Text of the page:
The human face

2011-11-30 00:00

THERE is a human face to COP17, blurred by the rhetoric of greenhouse gases and calculations of carbon credits. This is the face you need to focus on to make sense of what is going on at Durban’s International Convention Centre.

On Monday, I met some amazing human beings, like Tomy Matthew Vadakkancheril from the Fair Trade Movement. He spoke of farmers in his home province, Kerala in India, who were caught up in monocropping until there was a collapse in the cash crop prices. Faced with mounting debts, farmer suicides began to dominate newspaper headlines. The Fair Trade Movement took root, encouraging farmers to go back to old practices of organic farming and biodiversity. They did this by guaranteeing minimum prices for crops. In the end it was trade justice, countering greed and enabling everyone to benefit, that saved the situation, said Vadakkancheril. “It is about mutual respect,” he added.

Then there was Juliani (just Juliani), a musician from Kenya who has travelled to Durban as part of a youth caravan. The story of the caravan and its more than 180 ambassadors is an inspiration on its own. Lily Agoya from Kenya and Justina Zulu from Zambia fill in the details. According to Agoya they are part of a faith-based global youth movement and started preparing to come to COP17 in April this year. They networked, raised funds and set out in a convoy of green trucks on November 7 from Nairobi. They passed through several countries, including Tanzania, Malawi, Zambia and Botswana, arriving in Durban on Monday, November 28, and the start of COP17. Zulu said that in preparation they had regional climate workshops and the journey down south included awareness campaigns and passing the message along about caring for the environment. “We see ourselves as climate-change ambassadors. We are the youth and it is our future that we have to take care of,” Zulu told me.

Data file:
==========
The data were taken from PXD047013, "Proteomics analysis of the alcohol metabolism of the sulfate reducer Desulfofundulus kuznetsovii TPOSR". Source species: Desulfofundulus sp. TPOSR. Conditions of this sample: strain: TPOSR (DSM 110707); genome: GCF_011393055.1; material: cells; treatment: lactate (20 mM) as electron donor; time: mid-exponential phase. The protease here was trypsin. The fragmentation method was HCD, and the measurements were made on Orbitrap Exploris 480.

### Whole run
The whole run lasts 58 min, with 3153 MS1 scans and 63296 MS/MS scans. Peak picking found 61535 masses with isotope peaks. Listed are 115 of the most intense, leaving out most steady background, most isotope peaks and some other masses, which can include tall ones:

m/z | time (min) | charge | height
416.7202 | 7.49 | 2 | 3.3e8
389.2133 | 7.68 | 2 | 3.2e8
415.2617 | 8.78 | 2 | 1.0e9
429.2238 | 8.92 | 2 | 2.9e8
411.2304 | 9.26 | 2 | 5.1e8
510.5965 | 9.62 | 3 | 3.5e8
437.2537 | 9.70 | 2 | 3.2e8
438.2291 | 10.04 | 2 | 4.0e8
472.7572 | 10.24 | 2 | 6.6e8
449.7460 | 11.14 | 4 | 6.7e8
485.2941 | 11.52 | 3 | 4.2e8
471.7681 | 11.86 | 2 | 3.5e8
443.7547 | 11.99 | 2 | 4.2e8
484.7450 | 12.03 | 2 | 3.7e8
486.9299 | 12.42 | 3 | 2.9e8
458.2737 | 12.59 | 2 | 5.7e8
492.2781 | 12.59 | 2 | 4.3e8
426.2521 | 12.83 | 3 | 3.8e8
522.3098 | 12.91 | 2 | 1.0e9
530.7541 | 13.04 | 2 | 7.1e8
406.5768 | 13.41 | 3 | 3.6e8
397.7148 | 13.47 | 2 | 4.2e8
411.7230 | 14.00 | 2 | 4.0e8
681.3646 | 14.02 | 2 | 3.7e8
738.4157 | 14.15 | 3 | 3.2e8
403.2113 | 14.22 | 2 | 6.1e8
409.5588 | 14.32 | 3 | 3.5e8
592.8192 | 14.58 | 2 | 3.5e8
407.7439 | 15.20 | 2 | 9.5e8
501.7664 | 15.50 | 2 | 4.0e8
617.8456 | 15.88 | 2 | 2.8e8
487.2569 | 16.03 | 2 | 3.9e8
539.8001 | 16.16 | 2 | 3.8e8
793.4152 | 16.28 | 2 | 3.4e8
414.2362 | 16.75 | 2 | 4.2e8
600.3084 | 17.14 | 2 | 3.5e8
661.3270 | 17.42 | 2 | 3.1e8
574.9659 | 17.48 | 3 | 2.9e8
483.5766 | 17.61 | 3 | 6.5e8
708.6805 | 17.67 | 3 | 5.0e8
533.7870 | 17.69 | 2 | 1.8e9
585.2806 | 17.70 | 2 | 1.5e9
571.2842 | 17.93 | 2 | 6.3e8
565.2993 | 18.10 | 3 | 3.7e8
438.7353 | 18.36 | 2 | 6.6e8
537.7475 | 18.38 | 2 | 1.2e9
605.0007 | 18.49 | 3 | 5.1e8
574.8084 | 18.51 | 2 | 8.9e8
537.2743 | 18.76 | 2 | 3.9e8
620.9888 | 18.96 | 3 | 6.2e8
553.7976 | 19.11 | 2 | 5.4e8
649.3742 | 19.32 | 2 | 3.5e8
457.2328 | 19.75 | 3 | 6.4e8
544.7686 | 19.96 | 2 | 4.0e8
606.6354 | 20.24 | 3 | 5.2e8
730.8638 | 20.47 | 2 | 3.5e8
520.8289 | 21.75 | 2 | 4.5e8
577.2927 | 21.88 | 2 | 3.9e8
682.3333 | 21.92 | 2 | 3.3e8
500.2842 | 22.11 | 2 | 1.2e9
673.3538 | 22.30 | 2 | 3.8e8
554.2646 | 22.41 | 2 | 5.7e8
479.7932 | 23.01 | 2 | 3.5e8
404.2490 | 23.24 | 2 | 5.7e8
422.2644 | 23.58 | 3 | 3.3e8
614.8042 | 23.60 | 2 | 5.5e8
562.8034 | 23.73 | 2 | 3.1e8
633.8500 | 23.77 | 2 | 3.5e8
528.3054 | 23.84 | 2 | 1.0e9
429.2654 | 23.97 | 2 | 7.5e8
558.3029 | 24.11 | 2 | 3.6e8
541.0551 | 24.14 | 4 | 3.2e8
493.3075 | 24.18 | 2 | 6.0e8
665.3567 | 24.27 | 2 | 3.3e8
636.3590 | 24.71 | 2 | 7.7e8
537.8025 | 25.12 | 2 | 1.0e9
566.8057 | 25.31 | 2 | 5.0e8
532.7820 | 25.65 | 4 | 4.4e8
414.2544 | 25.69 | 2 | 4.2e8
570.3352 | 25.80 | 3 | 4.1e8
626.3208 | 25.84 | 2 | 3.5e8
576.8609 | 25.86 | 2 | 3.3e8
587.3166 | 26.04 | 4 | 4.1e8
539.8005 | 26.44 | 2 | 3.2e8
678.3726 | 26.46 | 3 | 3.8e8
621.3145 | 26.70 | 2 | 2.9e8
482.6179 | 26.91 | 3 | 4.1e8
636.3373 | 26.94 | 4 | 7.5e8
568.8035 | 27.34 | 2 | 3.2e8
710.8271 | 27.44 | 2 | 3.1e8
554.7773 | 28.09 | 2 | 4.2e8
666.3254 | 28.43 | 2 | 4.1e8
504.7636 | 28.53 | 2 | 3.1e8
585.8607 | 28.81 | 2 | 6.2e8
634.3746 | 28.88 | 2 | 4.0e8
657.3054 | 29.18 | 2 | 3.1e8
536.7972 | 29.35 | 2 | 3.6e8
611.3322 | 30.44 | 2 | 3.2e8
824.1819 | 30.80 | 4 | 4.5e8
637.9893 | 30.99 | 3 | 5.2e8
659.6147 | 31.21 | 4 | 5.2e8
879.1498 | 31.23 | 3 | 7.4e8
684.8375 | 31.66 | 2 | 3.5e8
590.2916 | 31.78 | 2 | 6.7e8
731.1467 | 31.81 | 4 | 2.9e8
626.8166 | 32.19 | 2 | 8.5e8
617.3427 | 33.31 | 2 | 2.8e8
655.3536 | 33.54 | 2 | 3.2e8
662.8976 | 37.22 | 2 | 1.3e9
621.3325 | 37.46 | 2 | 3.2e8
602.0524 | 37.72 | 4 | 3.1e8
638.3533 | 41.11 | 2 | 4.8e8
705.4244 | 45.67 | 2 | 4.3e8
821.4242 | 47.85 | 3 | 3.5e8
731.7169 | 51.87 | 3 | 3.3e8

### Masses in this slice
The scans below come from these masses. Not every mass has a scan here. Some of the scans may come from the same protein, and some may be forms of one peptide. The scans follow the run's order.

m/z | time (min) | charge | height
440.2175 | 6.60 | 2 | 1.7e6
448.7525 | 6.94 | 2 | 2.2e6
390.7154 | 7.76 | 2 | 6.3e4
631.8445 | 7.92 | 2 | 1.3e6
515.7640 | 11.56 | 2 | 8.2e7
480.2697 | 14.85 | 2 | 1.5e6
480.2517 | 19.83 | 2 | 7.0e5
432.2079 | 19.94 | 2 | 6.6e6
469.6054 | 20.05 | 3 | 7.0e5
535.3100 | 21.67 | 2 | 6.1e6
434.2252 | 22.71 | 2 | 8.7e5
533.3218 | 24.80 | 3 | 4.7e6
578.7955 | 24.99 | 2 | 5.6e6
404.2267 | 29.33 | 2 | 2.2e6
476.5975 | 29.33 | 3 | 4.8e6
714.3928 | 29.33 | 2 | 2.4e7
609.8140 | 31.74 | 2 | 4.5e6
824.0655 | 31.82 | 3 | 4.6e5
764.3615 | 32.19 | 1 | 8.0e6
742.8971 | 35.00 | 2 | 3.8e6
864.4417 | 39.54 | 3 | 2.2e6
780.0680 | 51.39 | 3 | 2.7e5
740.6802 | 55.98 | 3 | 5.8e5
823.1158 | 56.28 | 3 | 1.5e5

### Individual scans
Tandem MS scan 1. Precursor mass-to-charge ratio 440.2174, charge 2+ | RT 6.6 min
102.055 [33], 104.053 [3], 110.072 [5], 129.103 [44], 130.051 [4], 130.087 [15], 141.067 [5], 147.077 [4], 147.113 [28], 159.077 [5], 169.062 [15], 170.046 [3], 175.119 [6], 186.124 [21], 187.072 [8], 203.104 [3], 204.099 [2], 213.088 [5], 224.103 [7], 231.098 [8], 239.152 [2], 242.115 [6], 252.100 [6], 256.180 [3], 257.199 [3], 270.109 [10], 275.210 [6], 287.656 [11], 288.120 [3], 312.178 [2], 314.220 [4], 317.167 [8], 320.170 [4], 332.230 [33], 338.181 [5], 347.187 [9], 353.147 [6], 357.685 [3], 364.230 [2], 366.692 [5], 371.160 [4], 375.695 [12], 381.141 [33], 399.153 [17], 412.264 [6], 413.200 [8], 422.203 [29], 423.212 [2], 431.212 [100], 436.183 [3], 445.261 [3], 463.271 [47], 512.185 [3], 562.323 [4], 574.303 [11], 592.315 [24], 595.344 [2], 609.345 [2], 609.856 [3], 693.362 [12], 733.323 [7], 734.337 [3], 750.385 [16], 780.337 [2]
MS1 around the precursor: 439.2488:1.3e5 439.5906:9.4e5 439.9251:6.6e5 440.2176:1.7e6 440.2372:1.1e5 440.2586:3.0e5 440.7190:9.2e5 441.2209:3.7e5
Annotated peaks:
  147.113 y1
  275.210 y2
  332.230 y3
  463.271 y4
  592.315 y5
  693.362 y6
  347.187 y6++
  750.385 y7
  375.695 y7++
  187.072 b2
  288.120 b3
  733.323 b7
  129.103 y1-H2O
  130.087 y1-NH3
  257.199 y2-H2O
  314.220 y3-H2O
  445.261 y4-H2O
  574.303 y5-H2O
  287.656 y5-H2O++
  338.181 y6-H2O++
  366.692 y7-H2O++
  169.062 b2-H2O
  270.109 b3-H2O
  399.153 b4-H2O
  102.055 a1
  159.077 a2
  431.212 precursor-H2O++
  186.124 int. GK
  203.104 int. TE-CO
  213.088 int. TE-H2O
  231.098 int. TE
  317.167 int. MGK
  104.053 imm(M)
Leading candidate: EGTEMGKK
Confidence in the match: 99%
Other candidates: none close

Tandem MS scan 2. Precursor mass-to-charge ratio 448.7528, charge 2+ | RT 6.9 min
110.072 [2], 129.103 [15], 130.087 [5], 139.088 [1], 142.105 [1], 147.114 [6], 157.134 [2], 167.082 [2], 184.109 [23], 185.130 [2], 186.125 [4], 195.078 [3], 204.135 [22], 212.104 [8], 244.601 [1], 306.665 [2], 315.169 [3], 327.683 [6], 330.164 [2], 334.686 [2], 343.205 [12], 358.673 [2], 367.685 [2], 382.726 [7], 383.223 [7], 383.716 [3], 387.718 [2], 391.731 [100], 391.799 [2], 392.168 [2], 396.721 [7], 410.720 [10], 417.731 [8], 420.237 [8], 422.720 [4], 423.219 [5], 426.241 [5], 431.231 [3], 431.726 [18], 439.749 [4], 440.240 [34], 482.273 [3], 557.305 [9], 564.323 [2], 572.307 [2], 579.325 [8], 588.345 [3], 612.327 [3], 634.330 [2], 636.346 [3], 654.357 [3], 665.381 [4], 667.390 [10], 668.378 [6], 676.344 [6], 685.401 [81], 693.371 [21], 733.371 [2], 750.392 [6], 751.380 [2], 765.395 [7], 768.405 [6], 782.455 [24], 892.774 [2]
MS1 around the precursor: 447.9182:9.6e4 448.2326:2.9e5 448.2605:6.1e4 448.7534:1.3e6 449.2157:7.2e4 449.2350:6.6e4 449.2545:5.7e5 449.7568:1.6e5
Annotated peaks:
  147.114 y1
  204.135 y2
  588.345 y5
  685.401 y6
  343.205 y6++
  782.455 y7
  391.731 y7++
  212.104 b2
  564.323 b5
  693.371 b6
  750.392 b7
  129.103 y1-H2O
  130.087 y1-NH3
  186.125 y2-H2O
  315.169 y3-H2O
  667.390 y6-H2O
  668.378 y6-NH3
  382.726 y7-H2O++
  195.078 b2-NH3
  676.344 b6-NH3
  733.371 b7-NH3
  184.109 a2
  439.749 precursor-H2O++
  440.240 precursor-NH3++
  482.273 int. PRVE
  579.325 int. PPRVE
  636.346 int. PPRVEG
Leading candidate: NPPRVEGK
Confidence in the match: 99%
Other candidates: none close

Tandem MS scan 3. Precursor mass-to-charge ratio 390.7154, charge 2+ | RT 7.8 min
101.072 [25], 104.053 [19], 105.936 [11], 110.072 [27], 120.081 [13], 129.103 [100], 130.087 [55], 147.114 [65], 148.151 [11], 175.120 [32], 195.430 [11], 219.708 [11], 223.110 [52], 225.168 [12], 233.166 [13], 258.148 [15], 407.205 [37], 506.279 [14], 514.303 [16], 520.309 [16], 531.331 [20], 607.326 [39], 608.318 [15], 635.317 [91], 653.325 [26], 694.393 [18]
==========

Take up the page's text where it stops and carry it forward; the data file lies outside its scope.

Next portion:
According to Agoya, the caravan is also about human connections, because caring for the planet is actually about caring for each other. She said the project was coordinated by the Kenya Youth Network and although it was an African initiative, youth from other continents were invited on the journey. In the end, they worked out to be a group of between 180 to 200 young people, representing 16 countries. They’re living in tents around Durban with senior leaders been accredited to attend events at the ICC. The rest are using every opportunity to network and engage with fellow activists.

Dr Nancy Dubosse from Haiti currently works for African Democracy institute, Idasa. Speaking at a seminar on Africans dealing with climate change, Dubosse had an interesting take on the issue. She noted that when climate-change disasters hit, the first respondents have to be the municipalities in terms of disaster management. She believes that the human face that ordinary citizens need to focus on are the officials of their municipality and fellow residents in a city.

The next time there is a thunderstorm in the city and houses are washed away in Edendale or Raisethorpe, it is not just about dropping off food and blankets to ease one’s conscience. It is about getting informed, participating and holding local government to account. Dubosse believes these issues are not that of government alone. “The truth is we don’t operate in isolation,” she said.

She believes there is a need to reorganise the way our government is delivering basic services. It is about long-term planning and about more citizen participation. There is a need to redo the social contract in our society. Today it is about issues of climate change, yesterday it was about HIV/Aids and tomorrow it will be something else. According to Dubosse, moving forward there has to be a culture of caring and of involvement.

This theme was continued by Greenpeace executive director Kumi Naidoo who, sharing a platform with Dubosse, said that we have to move away from thinking about climate change as an environmental issue. We have to see it in its totality as a human and moral issue. Naidoo referred to a 2003 report that he said former United States president George Bush buried and which was supported by both the CIA and the Pentagon. According to the report the biggest threat to world peace and security is going to come from the impact of climate change. Naidoo said the issues are about pending natural disasters and the scarcity of resources, about curbing greed and seeing the world as a legacy to leave to our children and grandchildren. “I want to encourage all of you to see this as your struggle,” he added.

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